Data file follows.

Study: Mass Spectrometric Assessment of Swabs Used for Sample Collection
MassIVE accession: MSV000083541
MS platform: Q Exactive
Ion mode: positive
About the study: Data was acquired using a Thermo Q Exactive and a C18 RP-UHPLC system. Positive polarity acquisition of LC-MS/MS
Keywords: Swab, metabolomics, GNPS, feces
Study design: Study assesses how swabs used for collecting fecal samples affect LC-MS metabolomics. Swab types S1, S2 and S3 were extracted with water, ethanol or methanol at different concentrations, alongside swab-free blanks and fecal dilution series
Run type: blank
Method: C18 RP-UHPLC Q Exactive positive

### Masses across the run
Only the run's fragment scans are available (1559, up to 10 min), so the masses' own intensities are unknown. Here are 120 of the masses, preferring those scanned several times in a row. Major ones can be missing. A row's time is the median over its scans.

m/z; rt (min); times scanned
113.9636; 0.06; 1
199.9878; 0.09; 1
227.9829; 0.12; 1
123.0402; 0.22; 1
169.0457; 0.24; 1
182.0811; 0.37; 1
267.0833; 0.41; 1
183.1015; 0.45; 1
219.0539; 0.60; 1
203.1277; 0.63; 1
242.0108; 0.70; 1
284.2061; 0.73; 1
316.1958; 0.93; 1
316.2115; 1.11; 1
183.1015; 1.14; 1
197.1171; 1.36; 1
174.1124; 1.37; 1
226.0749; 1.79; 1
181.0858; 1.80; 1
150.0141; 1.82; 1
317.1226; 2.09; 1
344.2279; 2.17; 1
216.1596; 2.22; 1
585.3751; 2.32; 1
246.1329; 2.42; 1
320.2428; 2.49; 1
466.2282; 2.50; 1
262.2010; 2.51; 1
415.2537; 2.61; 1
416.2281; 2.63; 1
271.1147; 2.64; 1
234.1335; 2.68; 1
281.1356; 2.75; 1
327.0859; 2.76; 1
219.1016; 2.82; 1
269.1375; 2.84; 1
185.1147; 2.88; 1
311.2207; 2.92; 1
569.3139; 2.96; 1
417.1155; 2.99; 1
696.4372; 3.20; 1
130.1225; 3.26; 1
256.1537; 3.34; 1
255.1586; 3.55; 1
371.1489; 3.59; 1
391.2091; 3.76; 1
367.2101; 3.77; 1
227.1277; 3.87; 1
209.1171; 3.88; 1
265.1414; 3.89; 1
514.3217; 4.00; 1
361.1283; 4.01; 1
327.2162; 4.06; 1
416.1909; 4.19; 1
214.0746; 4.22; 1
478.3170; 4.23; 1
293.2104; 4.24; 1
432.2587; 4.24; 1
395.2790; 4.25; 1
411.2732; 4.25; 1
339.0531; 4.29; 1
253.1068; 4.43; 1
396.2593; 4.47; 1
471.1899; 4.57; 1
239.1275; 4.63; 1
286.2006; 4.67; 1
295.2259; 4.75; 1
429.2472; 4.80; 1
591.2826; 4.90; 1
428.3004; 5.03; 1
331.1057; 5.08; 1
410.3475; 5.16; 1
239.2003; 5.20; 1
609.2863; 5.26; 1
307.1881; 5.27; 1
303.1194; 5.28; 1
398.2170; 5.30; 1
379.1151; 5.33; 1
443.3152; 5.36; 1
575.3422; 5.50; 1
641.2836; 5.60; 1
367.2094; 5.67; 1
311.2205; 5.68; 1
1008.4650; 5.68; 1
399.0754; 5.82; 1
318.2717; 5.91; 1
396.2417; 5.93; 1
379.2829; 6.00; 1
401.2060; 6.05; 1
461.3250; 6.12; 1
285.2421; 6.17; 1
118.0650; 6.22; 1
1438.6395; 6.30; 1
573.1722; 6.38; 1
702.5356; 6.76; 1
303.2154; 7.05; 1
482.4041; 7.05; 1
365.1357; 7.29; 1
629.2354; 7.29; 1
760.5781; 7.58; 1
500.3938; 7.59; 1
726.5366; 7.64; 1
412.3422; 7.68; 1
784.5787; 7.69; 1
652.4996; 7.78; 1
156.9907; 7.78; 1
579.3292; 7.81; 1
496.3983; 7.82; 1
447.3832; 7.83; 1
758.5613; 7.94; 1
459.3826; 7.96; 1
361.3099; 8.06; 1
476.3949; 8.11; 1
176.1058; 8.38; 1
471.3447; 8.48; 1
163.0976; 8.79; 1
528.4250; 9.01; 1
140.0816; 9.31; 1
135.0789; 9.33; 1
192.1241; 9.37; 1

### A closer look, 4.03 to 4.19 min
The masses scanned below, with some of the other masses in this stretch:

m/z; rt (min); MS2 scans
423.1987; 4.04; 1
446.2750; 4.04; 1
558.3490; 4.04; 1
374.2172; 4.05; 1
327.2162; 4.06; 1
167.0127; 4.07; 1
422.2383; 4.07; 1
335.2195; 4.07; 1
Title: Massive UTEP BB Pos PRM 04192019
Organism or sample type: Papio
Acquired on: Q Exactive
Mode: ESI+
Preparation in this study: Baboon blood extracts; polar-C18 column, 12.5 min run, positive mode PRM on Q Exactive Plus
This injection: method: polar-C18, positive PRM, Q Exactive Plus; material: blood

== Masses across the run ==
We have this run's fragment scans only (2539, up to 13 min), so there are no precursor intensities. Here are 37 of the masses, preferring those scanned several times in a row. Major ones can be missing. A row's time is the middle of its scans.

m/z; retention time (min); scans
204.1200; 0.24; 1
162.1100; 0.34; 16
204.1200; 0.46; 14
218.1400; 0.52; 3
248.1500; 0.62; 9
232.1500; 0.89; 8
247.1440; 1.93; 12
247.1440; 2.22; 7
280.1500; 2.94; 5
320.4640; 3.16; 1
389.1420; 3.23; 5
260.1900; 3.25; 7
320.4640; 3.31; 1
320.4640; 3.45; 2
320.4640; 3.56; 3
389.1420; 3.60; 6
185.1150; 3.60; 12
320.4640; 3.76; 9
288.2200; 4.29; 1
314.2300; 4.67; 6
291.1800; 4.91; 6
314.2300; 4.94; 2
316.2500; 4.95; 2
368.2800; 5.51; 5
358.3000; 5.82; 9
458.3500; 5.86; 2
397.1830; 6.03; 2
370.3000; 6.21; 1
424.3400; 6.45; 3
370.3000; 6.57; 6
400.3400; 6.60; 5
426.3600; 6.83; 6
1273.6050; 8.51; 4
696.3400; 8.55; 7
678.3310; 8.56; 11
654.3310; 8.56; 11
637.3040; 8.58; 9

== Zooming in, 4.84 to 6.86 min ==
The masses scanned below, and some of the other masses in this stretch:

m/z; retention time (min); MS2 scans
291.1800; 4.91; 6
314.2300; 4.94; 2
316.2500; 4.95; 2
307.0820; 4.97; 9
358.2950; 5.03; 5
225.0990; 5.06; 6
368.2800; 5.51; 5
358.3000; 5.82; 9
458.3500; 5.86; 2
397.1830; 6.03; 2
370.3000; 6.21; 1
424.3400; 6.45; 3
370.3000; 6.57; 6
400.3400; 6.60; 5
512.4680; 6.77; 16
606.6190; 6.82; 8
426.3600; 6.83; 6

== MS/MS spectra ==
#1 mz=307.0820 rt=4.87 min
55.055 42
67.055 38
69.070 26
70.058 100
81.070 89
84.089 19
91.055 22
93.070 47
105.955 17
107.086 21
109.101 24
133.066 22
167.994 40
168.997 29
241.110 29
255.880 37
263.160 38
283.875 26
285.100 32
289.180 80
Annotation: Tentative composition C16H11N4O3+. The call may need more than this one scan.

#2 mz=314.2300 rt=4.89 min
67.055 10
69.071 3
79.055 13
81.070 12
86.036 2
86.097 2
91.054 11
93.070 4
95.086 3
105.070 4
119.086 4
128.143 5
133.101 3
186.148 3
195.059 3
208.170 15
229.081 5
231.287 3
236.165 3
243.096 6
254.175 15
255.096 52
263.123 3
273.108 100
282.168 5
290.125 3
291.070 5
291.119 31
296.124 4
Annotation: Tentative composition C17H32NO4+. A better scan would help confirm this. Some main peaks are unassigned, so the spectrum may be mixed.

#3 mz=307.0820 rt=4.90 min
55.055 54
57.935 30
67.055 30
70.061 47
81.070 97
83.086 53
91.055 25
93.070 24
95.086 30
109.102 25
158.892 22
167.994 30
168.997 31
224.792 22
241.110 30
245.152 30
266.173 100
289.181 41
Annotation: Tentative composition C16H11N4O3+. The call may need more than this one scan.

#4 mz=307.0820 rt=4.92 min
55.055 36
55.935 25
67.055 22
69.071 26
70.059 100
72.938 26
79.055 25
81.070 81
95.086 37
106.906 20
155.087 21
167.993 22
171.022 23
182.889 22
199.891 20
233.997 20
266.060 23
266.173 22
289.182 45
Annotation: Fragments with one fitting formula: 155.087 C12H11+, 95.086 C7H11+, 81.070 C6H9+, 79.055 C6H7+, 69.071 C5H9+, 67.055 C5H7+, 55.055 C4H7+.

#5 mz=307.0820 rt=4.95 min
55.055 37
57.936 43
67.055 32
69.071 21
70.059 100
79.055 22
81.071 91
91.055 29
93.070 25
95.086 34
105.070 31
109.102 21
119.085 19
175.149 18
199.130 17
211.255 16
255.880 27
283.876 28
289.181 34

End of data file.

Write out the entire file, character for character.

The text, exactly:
Study: Mass Spectrometric Assessment of Swabs Used for Sample Collection
MassIVE accession: MSV000083541
MS platform: Q Exactive
Ion mode: positive
About the study: Data was acquired using a Thermo Q Exactive and a C18 RP-UHPLC system. Positive polarity acquisition of LC-MS/MS
Keywords: Swab, metabolomics, GNPS, feces
Study design: Study assesses how swabs used for collecting fecal samples affect LC-MS metabolomics. Swab types S1, S2 and S3 were extracted with water, ethanol or methanol at different concentrations, alongside swab-free blanks and fecal dilution series
Run type: blank
Method: C18 RP-UHPLC Q Exactive positive

### Masses across the run
Only the run's fragment scans are available (1559, up to 10 min), so the masses' own intensities are unknown. Here are 120 of the masses, preferring those scanned several times in a row. Major ones can be missing. A row's time is the median over its scans.

m/z; rt (min); times scanned
113.9636; 0.06; 1
199.9878; 0.09; 1
227.9829; 0.12; 1
123.0402; 0.22; 1
169.0457; 0.24; 1
182.0811; 0.37; 1
267.0833; 0.41; 1
183.1015; 0.45; 1
219.0539; 0.60; 1
203.1277; 0.63; 1
242.0108; 0.70; 1
284.2061; 0.73; 1
316.1958; 0.93; 1
316.2115; 1.11; 1
183.1015; 1.14; 1
197.1171; 1.36; 1
174.1124; 1.37; 1
226.0749; 1.79; 1
181.0858; 1.80; 1
150.0141; 1.82; 1
317.1226; 2.09; 1
344.2279; 2.17; 1
216.1596; 2.22; 1
585.3751; 2.32; 1
246.1329; 2.42; 1
320.2428; 2.49; 1
466.2282; 2.50; 1
262.2010; 2.51; 1
415.2537; 2.61; 1
416.2281; 2.63; 1
271.1147; 2.64; 1
234.1335; 2.68; 1
281.1356; 2.75; 1
327.0859; 2.76; 1
219.1016; 2.82; 1
269.1375; 2.84; 1
185.1147; 2.88; 1
311.2207; 2.92; 1
569.3139; 2.96; 1
417.1155; 2.99; 1
696.4372; 3.20; 1
130.1225; 3.26; 1
256.1537; 3.34; 1
255.1586; 3.55; 1
371.1489; 3.59; 1
391.2091; 3.76; 1
367.2101; 3.77; 1
227.1277; 3.87; 1
209.1171; 3.88; 1
265.1414; 3.89; 1
514.3217; 4.00; 1
361.1283; 4.01; 1
327.2162; 4.06; 1
416.1909; 4.19; 1
214.0746; 4.22; 1
478.3170; 4.23; 1
293.2104; 4.24; 1
432.2587; 4.24; 1
395.2790; 4.25; 1
411.2732; 4.25; 1
339.0531; 4.29; 1
253.1068; 4.43; 1
396.2593; 4.47; 1
471.1899; 4.57; 1
239.1275; 4.63; 1
286.2006; 4.67; 1
295.2259; 4.75; 1
429.2472; 4.80; 1
591.2826; 4.90; 1
428.3004; 5.03; 1
331.1057; 5.08; 1
410.3475; 5.16; 1
239.2003; 5.20; 1
609.2863; 5.26; 1
307.1881; 5.27; 1
303.1194; 5.28; 1
398.2170; 5.30; 1
379.1151; 5.33; 1
443.3152; 5.36; 1
575.3422; 5.50; 1
641.2836; 5.60; 1
367.2094; 5.67; 1
311.2205; 5.68; 1
1008.4650; 5.68; 1
399.0754; 5.82; 1
318.2717; 5.91; 1
396.2417; 5.93; 1
379.2829; 6.00; 1
401.2060; 6.05; 1
461.3250; 6.12; 1
285.2421; 6.17; 1
118.0650; 6.22; 1
1438.6395; 6.30; 1
573.1722; 6.38; 1
702.5356; 6.76; 1
303.2154; 7.05; 1
482.4041; 7.05; 1
365.1357; 7.29; 1
629.2354; 7.29; 1
760.5781; 7.58; 1
500.3938; 7.59; 1
726.5366; 7.64; 1
412.3422; 7.68; 1
784.5787; 7.69; 1
652.4996; 7.78; 1
156.9907; 7.78; 1
579.3292; 7.81; 1
496.3983; 7.82; 1
447.3832; 7.83; 1
758.5613; 7.94; 1
459.3826; 7.96; 1
361.3099; 8.06; 1
476.3949; 8.11; 1
176.1058; 8.38; 1
471.3447; 8.48; 1
163.0976; 8.79; 1
528.4250; 9.01; 1
140.0816; 9.31; 1
135.0789; 9.33; 1
192.1241; 9.37; 1

### A closer look, 4.03 to 4.19 min
The masses scanned below, with some of the other masses in this stretch:

m/z; rt (min); MS2 scans
423.1987; 4.04; 1
446.2750; 4.04; 1
558.3490; 4.04; 1
374.2172; 4.05; 1
327.2162; 4.06; 1
167.0127; 4.07; 1
422.2383; 4.07; 1
335.2195; 4.07; 1
Title: Massive UTEP BB Pos PRM 04192019
Organism or sample type: Papio
Acquired on: Q Exactive
Mode: ESI+
Preparation in this study: Baboon blood extracts; polar-C18 column, 12.5 min run, positive mode PRM on Q Exactive Plus
This injection: method: polar-C18, positive PRM, Q Exactive Plus; material: blood

== Masses across the run ==
We have this run's fragment scans only (2539, up to 13 min), so there are no precursor intensities. Here are 37 of the masses, preferring those scanned several times in a row. Major ones can be missing. A row's time is the middle of its scans.

m/z; retention time (min); scans
204.1200; 0.24; 1
162.1100; 0.34; 16
204.1200; 0.46; 14
218.1400; 0.52; 3
248.1500; 0.62; 9
232.1500; 0.89; 8
247.1440; 1.93; 12
247.1440; 2.22; 7
280.1500; 2.94; 5
320.4640; 3.16; 1
389.1420; 3.23; 5
260.1900; 3.25; 7
320.4640; 3.31; 1
320.4640; 3.45; 2
320.4640; 3.56; 3
389.1420; 3.60; 6
185.1150; 3.60; 12
320.4640; 3.76; 9
288.2200; 4.29; 1
314.2300; 4.67; 6
291.1800; 4.91; 6
314.2300; 4.94; 2
316.2500; 4.95; 2
368.2800; 5.51; 5
358.3000; 5.82; 9
458.3500; 5.86; 2
397.1830; 6.03; 2
370.3000; 6.21; 1
424.3400; 6.45; 3
370.3000; 6.57; 6
400.3400; 6.60; 5
426.3600; 6.83; 6
1273.6050; 8.51; 4
696.3400; 8.55; 7
678.3310; 8.56; 11
654.3310; 8.56; 11
637.3040; 8.58; 9

== Zooming in, 4.84 to 6.86 min ==
The masses scanned below, and some of the other masses in this stretch:

m/z; retention time (min); MS2 scans
291.1800; 4.91; 6
314.2300; 4.94; 2
316.2500; 4.95; 2
307.0820; 4.97; 9
358.2950; 5.03; 5
225.0990; 5.06; 6
368.2800; 5.51; 5
358.3000; 5.82; 9
458.3500; 5.86; 2
397.1830; 6.03; 2
370.3000; 6.21; 1
424.3400; 6.45; 3
370.3000; 6.57; 6
400.3400; 6.60; 5
512.4680; 6.77; 16
606.6190; 6.82; 8
426.3600; 6.83; 6

== MS/MS spectra ==
#1 mz=307.0820 rt=4.87 min
55.055 42
67.055 38
69.070 26
70.058 100
81.070 89
84.089 19
91.055 22
93.070 47
105.955 17
107.086 21
109.101 24
133.066 22
167.994 40
168.997 29
241.110 29
255.880 37
263.160 38
283.875 26
285.100 32
289.180 80
Annotation: Tentative composition C16H11N4O3+. The call may need more than this one scan.

#2 mz=314.2300 rt=4.89 min
67.055 10
69.071 3
79.055 13
81.070 12
86.036 2
86.097 2
91.054 11
93.070 4
95.086 3
105.070 4
119.086 4
128.143 5
133.101 3
186.148 3
195.059 3
208.170 15
229.081 5
231.287 3
236.165 3
243.096 6
254.175 15
255.096 52
263.123 3
273.108 100
282.168 5
290.125 3
291.070 5
291.119 31
296.124 4
Annotation: Tentative composition C17H32NO4+. A better scan would help confirm this. Some main peaks are unassigned, so the spectrum may be mixed.

#3 mz=307.0820 rt=4.90 min
55.055 54
57.935 30
67.055 30
70.061 47
81.070 97
83.086 53
91.055 25
93.070 24
95.086 30
109.102 25
158.892 22
167.994 30
168.997 31
224.792 22
241.110 30
245.152 30
266.173 100
289.181 41
Annotation: Tentative composition C16H11N4O3+. The call may need more than this one scan.

#4 mz=307.0820 rt=4.92 min
55.055 36
55.935 25
67.055 22
69.071 26
70.059 100
72.938 26
79.055 25
81.070 81
95.086 37
106.906 20
155.087 21
167.993 22
171.022 23
182.889 22
199.891 20
233.997 20
266.060 23
266.173 22
289.182 45
Annotation: Fragments with one fitting formula: 155.087 C12H11+, 95.086 C7H11+, 81.070 C6H9+, 79.055 C6H7+, 69.071 C5H9+, 67.055 C5H7+, 55.055 C4H7+.

#5 mz=307.0820 rt=4.95 min
55.055 37
57.936 43
67.055 32
69.071 21
70.059 100
79.055 22
81.071 91
91.055 29
93.070 25
95.086 34
105.070 31
109.102 21
119.085 19
175.149 18
199.130 17
211.255 16
255.880 27
283.876 28
289.181 34